(CN) — Are you one of the many Americans who took to the great outdoors this year to escape the monotony of coronavirus lockdowns? You’re not alone: one in four Vermont park visitors during the early months of the pandemic hardly or never spent time in nature in 2019, a new study finds.
“During the pandemic, many people visited urban forests or local natural areas for the first time in many months or even years,” Brendan Fisher, an environmental scientist at the University of Vermont and a senior author on the paper, said in a statement. “Access to urban natural areas may be delivering mental health benefits during a time when they are most needed.”
As businesses shuttered, public events were canceled, schools closed and city and state governments imposed social distancing ordinances, parks and other natural areas enjoyed renewed importance in urban residents’ lives, the scientists found.
To conduct their research, published Thursday in the open-access scientific journal PLOS One, Fisher and his colleagues surveyed more than 400 visitors of parks, urban greenspaces and other natural areas near Burlington, Vermont, home to about one-third of the state’s population.
Four in five respondents said nature became more important to them during the pandemic, and about seven in 10 of those who described themselves as first-time or infrequent visitors said that access to greenspaces was “very important” as Covid-19 spread across the country.
The survey asked park users about their motivations. Common answers included birding, connecting to nature, dog walking, exercise, finding peace and quiet, getting outside and spending time with their children.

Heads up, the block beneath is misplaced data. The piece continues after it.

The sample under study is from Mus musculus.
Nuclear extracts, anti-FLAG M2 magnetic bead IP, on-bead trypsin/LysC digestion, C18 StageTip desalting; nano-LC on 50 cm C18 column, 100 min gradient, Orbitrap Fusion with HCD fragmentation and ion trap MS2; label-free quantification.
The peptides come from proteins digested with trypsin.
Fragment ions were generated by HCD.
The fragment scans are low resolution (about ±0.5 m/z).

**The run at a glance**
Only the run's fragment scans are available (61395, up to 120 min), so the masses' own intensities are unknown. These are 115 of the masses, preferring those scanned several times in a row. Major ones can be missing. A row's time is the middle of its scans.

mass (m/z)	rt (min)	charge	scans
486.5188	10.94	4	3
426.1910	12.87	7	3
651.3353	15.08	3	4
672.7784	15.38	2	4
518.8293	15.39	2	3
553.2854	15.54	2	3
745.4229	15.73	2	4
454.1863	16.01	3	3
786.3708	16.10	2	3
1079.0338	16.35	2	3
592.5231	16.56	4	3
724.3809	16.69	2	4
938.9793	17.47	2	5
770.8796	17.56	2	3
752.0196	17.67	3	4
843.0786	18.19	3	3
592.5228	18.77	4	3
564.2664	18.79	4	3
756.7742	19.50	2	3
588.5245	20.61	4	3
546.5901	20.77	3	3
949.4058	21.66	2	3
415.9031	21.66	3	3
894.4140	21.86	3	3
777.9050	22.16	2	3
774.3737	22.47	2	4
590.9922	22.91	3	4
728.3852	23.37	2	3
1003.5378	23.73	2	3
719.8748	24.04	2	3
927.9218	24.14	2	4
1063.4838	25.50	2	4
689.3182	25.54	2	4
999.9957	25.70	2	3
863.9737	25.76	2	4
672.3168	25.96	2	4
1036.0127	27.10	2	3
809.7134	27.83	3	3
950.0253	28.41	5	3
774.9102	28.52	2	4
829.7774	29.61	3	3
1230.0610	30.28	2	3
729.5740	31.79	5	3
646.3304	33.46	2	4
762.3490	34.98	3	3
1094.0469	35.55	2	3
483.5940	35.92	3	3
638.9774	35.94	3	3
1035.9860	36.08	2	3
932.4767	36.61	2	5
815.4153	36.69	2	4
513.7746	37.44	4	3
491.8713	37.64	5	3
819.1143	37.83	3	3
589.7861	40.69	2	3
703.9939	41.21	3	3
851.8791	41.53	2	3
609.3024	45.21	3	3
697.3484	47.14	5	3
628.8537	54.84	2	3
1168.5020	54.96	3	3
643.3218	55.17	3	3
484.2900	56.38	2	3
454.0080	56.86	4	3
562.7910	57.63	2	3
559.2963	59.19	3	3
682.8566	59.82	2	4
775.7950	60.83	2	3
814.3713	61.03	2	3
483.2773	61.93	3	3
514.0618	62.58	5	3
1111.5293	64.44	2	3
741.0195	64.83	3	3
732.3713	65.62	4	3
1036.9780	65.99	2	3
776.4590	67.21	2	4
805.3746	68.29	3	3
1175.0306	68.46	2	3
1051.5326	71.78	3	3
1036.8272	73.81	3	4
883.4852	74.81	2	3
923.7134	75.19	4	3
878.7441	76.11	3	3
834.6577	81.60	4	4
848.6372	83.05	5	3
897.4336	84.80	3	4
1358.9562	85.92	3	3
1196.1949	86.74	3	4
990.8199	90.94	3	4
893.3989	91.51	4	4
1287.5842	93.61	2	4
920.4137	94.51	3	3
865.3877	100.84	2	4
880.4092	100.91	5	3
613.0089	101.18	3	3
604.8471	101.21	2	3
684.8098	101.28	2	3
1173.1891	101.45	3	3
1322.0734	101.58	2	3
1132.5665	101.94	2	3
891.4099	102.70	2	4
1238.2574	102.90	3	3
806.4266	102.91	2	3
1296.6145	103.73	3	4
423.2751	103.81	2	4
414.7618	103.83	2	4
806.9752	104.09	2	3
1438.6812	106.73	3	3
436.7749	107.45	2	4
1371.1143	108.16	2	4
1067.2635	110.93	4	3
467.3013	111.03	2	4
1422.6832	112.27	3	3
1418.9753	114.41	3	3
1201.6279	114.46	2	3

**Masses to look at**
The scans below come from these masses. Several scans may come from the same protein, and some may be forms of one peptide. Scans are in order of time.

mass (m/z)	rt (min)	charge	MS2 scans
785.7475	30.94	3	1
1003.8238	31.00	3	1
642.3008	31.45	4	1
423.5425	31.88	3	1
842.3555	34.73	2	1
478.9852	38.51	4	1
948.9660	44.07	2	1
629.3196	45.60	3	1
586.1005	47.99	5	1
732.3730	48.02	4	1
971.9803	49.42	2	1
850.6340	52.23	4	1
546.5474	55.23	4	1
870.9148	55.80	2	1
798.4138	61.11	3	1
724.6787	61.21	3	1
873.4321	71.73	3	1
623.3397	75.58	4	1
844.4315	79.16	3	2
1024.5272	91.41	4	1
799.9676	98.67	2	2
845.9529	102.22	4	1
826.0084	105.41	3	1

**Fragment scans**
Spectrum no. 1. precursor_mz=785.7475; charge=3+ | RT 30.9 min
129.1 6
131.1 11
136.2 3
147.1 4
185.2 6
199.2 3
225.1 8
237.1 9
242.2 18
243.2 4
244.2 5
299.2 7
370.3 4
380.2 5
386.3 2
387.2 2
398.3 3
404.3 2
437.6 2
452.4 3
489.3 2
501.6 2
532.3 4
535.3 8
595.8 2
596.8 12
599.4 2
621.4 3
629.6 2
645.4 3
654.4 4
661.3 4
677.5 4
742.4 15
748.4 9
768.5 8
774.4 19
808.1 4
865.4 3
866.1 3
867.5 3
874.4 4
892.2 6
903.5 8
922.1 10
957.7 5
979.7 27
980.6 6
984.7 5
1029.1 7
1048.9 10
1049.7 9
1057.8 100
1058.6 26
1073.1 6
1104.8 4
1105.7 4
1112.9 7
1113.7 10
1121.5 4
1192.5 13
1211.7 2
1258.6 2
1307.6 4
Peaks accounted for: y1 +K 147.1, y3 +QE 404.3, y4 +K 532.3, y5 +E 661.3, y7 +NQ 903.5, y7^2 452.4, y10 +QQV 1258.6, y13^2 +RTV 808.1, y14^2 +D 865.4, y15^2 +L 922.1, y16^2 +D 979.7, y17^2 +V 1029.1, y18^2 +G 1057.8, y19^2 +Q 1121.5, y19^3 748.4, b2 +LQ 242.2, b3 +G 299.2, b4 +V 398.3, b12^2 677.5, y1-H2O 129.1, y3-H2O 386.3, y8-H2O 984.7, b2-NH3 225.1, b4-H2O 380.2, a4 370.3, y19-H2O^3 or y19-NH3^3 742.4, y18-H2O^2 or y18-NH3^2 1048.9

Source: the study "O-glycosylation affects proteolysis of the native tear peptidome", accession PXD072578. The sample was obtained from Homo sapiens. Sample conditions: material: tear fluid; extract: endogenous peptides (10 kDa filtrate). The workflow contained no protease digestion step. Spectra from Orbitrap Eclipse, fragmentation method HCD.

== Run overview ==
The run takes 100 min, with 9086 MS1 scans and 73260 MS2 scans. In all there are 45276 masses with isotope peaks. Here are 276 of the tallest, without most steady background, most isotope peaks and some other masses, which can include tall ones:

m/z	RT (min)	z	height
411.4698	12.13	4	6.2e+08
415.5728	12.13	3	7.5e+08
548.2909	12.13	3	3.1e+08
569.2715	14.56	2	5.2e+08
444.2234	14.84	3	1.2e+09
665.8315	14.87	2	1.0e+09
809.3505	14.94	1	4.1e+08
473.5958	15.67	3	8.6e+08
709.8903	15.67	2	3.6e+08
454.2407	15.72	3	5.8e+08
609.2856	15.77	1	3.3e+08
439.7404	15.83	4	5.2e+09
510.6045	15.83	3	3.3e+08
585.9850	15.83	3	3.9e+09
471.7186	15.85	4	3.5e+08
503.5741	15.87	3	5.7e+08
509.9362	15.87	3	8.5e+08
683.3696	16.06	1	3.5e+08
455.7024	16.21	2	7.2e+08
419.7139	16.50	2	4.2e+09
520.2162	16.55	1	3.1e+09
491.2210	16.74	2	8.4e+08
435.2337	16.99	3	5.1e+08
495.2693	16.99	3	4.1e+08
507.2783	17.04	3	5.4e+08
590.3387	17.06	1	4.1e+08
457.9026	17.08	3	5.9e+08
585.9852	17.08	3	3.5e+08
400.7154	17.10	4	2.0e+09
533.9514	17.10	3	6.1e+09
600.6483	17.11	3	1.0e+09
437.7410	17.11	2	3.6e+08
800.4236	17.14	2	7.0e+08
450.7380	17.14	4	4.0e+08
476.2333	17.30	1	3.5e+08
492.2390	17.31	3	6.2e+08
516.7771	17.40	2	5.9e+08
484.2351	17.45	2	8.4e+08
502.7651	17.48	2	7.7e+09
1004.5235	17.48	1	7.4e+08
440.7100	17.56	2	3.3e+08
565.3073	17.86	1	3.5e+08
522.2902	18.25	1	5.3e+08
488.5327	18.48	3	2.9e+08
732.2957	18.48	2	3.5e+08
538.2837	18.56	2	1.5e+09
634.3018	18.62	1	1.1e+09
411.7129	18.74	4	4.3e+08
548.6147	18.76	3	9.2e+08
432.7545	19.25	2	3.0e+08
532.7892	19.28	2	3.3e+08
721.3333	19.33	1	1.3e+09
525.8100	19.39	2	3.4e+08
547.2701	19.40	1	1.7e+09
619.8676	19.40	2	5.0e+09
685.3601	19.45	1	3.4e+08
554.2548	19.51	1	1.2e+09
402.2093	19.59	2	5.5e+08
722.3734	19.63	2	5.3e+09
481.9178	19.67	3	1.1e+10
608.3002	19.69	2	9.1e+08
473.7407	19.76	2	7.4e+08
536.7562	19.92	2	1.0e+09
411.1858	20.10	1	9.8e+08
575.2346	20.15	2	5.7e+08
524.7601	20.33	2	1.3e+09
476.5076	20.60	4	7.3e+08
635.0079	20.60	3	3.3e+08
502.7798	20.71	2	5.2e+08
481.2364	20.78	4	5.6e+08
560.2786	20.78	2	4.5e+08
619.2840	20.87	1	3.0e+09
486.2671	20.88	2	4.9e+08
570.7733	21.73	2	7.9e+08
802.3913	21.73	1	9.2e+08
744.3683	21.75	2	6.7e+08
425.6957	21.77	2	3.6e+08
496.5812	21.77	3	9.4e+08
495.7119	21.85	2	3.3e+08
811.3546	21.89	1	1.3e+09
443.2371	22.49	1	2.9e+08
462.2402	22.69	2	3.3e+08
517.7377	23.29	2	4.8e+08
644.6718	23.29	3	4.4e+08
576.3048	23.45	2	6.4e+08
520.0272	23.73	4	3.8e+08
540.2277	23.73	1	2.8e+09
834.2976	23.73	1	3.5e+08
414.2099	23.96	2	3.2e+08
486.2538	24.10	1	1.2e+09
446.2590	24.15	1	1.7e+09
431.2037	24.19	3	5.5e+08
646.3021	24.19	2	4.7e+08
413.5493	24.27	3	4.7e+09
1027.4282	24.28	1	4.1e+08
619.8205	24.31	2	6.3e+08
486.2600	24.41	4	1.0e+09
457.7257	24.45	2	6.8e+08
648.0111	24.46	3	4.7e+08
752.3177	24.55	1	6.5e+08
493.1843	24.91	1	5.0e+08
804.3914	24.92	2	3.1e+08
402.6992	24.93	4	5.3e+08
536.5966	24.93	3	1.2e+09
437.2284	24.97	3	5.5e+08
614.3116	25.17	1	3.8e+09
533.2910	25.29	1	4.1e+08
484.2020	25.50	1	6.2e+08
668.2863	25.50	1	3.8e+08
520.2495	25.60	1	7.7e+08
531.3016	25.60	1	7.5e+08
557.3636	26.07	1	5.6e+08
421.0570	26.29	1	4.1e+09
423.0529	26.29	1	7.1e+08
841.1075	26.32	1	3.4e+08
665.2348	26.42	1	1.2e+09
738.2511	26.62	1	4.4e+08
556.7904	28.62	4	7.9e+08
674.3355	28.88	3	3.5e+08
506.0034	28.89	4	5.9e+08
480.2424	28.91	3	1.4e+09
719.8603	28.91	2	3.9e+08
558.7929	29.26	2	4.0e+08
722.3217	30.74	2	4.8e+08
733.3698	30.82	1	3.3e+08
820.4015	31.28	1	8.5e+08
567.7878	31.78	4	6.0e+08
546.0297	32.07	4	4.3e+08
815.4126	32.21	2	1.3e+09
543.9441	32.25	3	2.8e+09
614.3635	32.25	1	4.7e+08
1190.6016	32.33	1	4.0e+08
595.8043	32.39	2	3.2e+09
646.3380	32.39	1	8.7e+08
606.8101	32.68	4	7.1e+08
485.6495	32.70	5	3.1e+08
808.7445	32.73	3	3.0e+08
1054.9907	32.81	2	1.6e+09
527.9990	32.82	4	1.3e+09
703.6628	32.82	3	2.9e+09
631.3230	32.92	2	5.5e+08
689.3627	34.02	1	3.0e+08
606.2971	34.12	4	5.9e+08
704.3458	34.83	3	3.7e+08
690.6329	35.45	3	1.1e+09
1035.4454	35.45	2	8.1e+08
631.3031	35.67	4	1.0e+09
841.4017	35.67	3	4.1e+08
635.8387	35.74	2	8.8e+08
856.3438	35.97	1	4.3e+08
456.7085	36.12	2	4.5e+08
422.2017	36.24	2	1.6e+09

“People reported that these [natural] areas were important for a wide range of activities from exercise to birding, but also reported values related to reducing stress in a time of global chaos. Our results indicate the increasing demand and value of such areas in times of crisis such as Covid-19,” the scientists wrote in the paper.
Two-thirds of the survey’s participants said nature was a source of peace and quiet, and about one-third said they used parks as areas for contemplation.
“People need more space for peace and contemplation and safe spaces to be social when so many other outlets are closed to them,” Fisher said in the statement.
Many Vermonters have been finding therapeutic relief in nature, the report concludes.
“Our results show that people seek out urban and peri-urban natural areas to help mitigate the adverse impacts through the provision of places and spaces that can deliver non-material ecosystem services and human welfare benefits in a time of crises,” the study states.
Lead author Nelson Grima, who was a postdoctoral researcher at the University of Vermont as the study was conducted, asks policymakers to prioritize natural areas in the face of future disease outbreaks.
“Infectious disease experts predict that viruses, like those causing Covid-19, will increase in frequency in the future,” Grima said in a statement. “Natural areas and their budgets should be safeguarded and, if possible, enhanced to maintain and improve human wellbeing especially in times of crises, even during a declining economy.”
The paper’s results track with the small but growing base of quantitative research studying Americans’ access to nature during crises.
Another University of Vermont survey published last Friday analyzed responses from more than 3,200 Vermonters about how they valued time spent outdoors during the pandemic, finding that more people were “more frequently foraging, gardening, hiking, jogging, engaging in photography or art, relaxing by themselves, walking, and watching wildlife” during the pandemic.
A Norwegian study published in October found a 291% increase in outdoor recreational activities during Covid-19 lockdown, compared to survey participants’ three-year averages for the same days.